When the natural beauty of the gemstone sapphire is enhanced by a white starburst splayed over its surface, the gem is called Blue Star Sapphire. Ranging from cornflower blue to deeper hues of cobalt, sapphire can be clear, translucent, and nearly opaque. All are lovely colors to emphasize the star of white, giving a brilliant watchful look on the gemstone face. Sapphire is a corundum coming in yellow, pink, purple, and green. Nature also offers corundum in red, but then it is called ruby. The opaqueness of a sapphire comes from slender needle-like rutile inclusions. When these inclusions, called silk, are thicker they result in asterism, or star appearance, in either six or 12 rays. These milky white rays add a natural exotic appeal to an already fascinating stone in the gem world.
On the more opaque stones the star rays sometimes appear higher to the surface, while on darker blue, translucent gemstones the white points seem to be deeper set in. Lighter colored stones sometimes also appear to have gray or gunmetal tones. Blue Star Sapphire often displays differing shades of blue as light is reflected at various angles. This deeply colored stone is exceptionally hard, second only to diamond, and has been the choice of royalty and heads of state for centuries. It is usually cut into cabochon shapes and highly polished to promote the star qualities. A Blue Star Sapphire will lose its star if faceted.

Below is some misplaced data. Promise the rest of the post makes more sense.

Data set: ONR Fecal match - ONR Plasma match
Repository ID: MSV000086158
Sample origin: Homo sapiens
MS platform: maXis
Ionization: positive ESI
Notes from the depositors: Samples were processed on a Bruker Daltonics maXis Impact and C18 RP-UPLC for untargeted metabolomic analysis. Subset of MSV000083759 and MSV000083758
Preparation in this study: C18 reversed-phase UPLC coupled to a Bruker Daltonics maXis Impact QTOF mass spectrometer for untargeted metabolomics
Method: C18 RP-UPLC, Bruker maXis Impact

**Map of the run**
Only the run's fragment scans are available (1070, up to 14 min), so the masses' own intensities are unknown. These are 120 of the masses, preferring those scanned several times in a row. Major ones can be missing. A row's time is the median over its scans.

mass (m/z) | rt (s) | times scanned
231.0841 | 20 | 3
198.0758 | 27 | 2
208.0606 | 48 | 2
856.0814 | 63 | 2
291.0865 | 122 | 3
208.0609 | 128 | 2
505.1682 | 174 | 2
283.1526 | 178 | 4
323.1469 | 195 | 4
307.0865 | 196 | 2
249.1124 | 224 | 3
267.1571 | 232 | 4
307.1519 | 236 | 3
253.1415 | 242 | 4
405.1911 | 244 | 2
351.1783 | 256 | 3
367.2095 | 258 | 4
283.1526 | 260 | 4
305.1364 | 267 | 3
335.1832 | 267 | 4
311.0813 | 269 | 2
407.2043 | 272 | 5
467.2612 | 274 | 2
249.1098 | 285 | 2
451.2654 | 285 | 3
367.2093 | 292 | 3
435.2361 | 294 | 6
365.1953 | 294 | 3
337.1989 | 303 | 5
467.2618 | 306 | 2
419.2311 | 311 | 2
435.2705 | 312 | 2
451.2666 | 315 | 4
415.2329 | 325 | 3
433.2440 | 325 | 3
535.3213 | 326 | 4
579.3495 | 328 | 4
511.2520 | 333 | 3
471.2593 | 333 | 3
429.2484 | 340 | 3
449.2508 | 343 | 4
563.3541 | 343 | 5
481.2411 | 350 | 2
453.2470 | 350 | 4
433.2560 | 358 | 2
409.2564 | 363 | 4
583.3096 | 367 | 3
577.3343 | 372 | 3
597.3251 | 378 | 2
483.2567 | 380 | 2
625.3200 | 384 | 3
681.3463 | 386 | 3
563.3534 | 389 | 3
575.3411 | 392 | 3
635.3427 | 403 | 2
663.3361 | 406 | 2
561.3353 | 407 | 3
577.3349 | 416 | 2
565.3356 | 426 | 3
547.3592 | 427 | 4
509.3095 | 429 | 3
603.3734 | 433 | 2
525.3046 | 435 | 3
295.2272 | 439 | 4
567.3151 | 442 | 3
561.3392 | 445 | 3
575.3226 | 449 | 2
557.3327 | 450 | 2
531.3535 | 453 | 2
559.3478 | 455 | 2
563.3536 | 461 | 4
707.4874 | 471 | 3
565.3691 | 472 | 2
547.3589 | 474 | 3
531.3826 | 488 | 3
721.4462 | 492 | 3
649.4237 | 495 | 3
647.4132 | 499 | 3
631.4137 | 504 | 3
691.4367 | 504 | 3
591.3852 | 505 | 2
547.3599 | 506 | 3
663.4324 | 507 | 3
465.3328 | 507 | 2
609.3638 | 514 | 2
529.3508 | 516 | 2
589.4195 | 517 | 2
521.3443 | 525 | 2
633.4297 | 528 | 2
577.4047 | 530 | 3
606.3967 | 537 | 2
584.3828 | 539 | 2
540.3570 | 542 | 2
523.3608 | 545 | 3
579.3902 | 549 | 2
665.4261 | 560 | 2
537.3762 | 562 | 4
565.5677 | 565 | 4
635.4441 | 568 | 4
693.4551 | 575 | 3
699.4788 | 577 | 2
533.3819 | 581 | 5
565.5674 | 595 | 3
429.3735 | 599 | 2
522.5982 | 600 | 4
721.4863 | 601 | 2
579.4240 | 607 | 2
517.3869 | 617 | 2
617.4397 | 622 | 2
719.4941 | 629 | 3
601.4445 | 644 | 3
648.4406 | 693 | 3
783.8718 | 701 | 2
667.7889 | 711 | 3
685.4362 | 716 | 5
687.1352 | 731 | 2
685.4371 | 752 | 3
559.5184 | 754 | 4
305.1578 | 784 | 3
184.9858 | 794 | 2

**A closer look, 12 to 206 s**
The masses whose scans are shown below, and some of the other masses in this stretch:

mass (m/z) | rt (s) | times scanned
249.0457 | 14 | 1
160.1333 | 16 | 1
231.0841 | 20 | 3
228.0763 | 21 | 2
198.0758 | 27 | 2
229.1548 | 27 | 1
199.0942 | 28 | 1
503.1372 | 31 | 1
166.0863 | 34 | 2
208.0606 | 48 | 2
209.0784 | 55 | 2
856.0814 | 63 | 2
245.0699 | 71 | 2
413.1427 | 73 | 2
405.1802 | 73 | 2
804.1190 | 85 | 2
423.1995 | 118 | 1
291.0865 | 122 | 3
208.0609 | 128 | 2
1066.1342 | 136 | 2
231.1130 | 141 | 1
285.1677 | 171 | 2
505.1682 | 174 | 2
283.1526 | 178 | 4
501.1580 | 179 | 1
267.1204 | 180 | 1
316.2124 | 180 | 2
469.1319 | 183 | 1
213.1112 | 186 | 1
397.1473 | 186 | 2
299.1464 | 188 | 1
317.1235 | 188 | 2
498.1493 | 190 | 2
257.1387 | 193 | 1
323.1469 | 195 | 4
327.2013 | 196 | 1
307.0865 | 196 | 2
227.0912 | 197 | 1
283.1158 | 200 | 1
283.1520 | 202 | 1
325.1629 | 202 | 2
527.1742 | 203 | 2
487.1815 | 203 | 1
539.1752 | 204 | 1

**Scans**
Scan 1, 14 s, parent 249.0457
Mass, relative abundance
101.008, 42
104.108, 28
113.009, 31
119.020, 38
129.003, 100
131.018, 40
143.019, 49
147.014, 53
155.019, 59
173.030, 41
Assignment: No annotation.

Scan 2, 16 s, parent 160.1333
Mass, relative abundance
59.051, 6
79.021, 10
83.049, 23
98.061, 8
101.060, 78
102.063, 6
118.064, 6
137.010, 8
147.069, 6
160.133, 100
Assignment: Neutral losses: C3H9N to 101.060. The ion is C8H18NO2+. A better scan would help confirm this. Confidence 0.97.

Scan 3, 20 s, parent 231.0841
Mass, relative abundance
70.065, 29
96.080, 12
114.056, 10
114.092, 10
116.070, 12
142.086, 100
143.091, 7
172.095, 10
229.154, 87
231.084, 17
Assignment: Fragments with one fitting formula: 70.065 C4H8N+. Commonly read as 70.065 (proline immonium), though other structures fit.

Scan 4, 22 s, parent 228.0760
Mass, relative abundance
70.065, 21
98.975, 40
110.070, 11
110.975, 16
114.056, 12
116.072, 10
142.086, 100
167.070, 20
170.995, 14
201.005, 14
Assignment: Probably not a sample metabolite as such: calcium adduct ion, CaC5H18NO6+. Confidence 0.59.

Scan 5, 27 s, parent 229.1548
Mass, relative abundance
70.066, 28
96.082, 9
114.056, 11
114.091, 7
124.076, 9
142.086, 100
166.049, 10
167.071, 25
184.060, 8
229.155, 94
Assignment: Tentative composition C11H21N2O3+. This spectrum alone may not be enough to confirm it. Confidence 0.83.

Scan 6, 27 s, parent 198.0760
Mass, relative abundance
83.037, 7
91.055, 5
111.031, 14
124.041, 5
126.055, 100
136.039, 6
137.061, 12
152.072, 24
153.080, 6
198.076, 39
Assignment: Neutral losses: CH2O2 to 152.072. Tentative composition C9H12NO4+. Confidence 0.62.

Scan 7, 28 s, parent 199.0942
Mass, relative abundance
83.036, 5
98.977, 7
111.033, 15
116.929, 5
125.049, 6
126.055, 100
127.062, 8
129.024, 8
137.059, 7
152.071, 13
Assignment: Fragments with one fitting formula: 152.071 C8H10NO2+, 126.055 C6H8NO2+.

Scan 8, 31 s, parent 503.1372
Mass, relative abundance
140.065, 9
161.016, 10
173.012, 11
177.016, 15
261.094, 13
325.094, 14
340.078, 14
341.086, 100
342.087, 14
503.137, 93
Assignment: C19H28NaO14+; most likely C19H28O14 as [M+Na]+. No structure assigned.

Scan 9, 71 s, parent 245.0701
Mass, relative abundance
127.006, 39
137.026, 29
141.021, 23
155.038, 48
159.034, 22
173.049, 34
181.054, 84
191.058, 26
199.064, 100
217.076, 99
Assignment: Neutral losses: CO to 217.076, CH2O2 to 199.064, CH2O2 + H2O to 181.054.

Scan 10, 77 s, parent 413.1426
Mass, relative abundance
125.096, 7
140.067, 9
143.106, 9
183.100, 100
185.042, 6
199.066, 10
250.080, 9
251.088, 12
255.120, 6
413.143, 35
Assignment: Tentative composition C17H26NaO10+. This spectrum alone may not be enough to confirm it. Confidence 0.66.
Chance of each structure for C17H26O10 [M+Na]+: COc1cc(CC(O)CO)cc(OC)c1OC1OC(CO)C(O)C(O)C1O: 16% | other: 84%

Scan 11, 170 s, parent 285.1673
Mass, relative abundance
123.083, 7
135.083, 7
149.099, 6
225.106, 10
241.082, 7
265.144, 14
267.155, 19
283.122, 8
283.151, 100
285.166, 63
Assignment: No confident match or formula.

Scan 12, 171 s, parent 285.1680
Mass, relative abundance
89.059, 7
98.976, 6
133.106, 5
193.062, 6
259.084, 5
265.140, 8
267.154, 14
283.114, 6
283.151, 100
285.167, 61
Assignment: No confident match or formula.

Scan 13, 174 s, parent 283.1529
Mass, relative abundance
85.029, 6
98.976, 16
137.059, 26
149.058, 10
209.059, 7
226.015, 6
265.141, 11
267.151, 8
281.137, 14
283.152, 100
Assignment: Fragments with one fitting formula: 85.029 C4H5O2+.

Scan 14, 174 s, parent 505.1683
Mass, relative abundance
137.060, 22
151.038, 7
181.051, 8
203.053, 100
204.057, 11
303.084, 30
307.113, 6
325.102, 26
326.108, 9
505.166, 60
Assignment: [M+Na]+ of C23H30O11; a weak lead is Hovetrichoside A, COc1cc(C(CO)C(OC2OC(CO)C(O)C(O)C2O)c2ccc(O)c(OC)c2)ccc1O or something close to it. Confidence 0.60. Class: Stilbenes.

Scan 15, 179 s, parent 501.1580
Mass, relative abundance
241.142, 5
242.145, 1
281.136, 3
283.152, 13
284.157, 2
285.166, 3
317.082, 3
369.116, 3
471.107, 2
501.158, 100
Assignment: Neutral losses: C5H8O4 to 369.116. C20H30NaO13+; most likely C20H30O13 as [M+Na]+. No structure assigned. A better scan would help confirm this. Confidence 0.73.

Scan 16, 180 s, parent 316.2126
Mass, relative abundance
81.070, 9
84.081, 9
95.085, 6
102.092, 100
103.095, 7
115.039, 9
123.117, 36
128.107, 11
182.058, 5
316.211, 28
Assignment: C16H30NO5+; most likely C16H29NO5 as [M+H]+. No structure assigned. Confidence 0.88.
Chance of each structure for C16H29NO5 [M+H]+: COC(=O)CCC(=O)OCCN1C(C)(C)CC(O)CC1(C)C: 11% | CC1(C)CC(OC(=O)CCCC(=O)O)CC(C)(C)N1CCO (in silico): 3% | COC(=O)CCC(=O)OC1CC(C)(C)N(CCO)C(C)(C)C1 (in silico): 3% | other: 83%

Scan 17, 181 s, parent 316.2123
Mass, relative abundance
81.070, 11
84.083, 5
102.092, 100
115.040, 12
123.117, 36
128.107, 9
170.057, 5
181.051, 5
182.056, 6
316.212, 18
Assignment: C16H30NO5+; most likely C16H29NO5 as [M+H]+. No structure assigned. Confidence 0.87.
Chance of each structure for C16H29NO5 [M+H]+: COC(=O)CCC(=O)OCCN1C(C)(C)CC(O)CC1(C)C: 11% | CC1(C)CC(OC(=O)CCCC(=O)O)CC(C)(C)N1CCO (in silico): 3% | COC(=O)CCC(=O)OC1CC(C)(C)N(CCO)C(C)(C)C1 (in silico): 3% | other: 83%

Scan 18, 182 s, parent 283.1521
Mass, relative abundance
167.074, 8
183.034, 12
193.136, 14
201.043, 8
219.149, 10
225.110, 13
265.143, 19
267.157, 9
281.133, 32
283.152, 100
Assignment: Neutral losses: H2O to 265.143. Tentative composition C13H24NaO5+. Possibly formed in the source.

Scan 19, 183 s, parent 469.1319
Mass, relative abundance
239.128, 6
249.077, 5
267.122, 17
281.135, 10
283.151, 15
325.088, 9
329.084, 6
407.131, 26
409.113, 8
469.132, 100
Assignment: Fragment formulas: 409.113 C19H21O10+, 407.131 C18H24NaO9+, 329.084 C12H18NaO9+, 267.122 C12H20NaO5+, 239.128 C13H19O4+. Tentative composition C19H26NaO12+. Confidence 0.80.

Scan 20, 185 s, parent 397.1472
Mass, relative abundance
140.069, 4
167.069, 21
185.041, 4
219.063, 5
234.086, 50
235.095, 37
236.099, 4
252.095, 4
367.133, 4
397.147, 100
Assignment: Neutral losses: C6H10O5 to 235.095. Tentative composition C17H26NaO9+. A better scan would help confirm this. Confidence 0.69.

Used as September’s birthstone, this gemstone is often set in rings, earrings, and pendants in either silver or gold. Surprisingly, naturally occurring Blue Star Sapphires may have off-center stars and irregular star rays, whereas sapphires with fabricated or artificially induced stars are straighter. This makes the more ‘perfect’ fake stones easier to spot from true Blue Star Sapphires. When choosing, watch for the telltale imperfections of the genuine star.
Compound : Aluminum Oxide
Mohs Scale(Hardness) : 9
Found : Australia, Burma, Cambodia, Madagascar, Sri Lanka, Thailand, Tanzania, and United States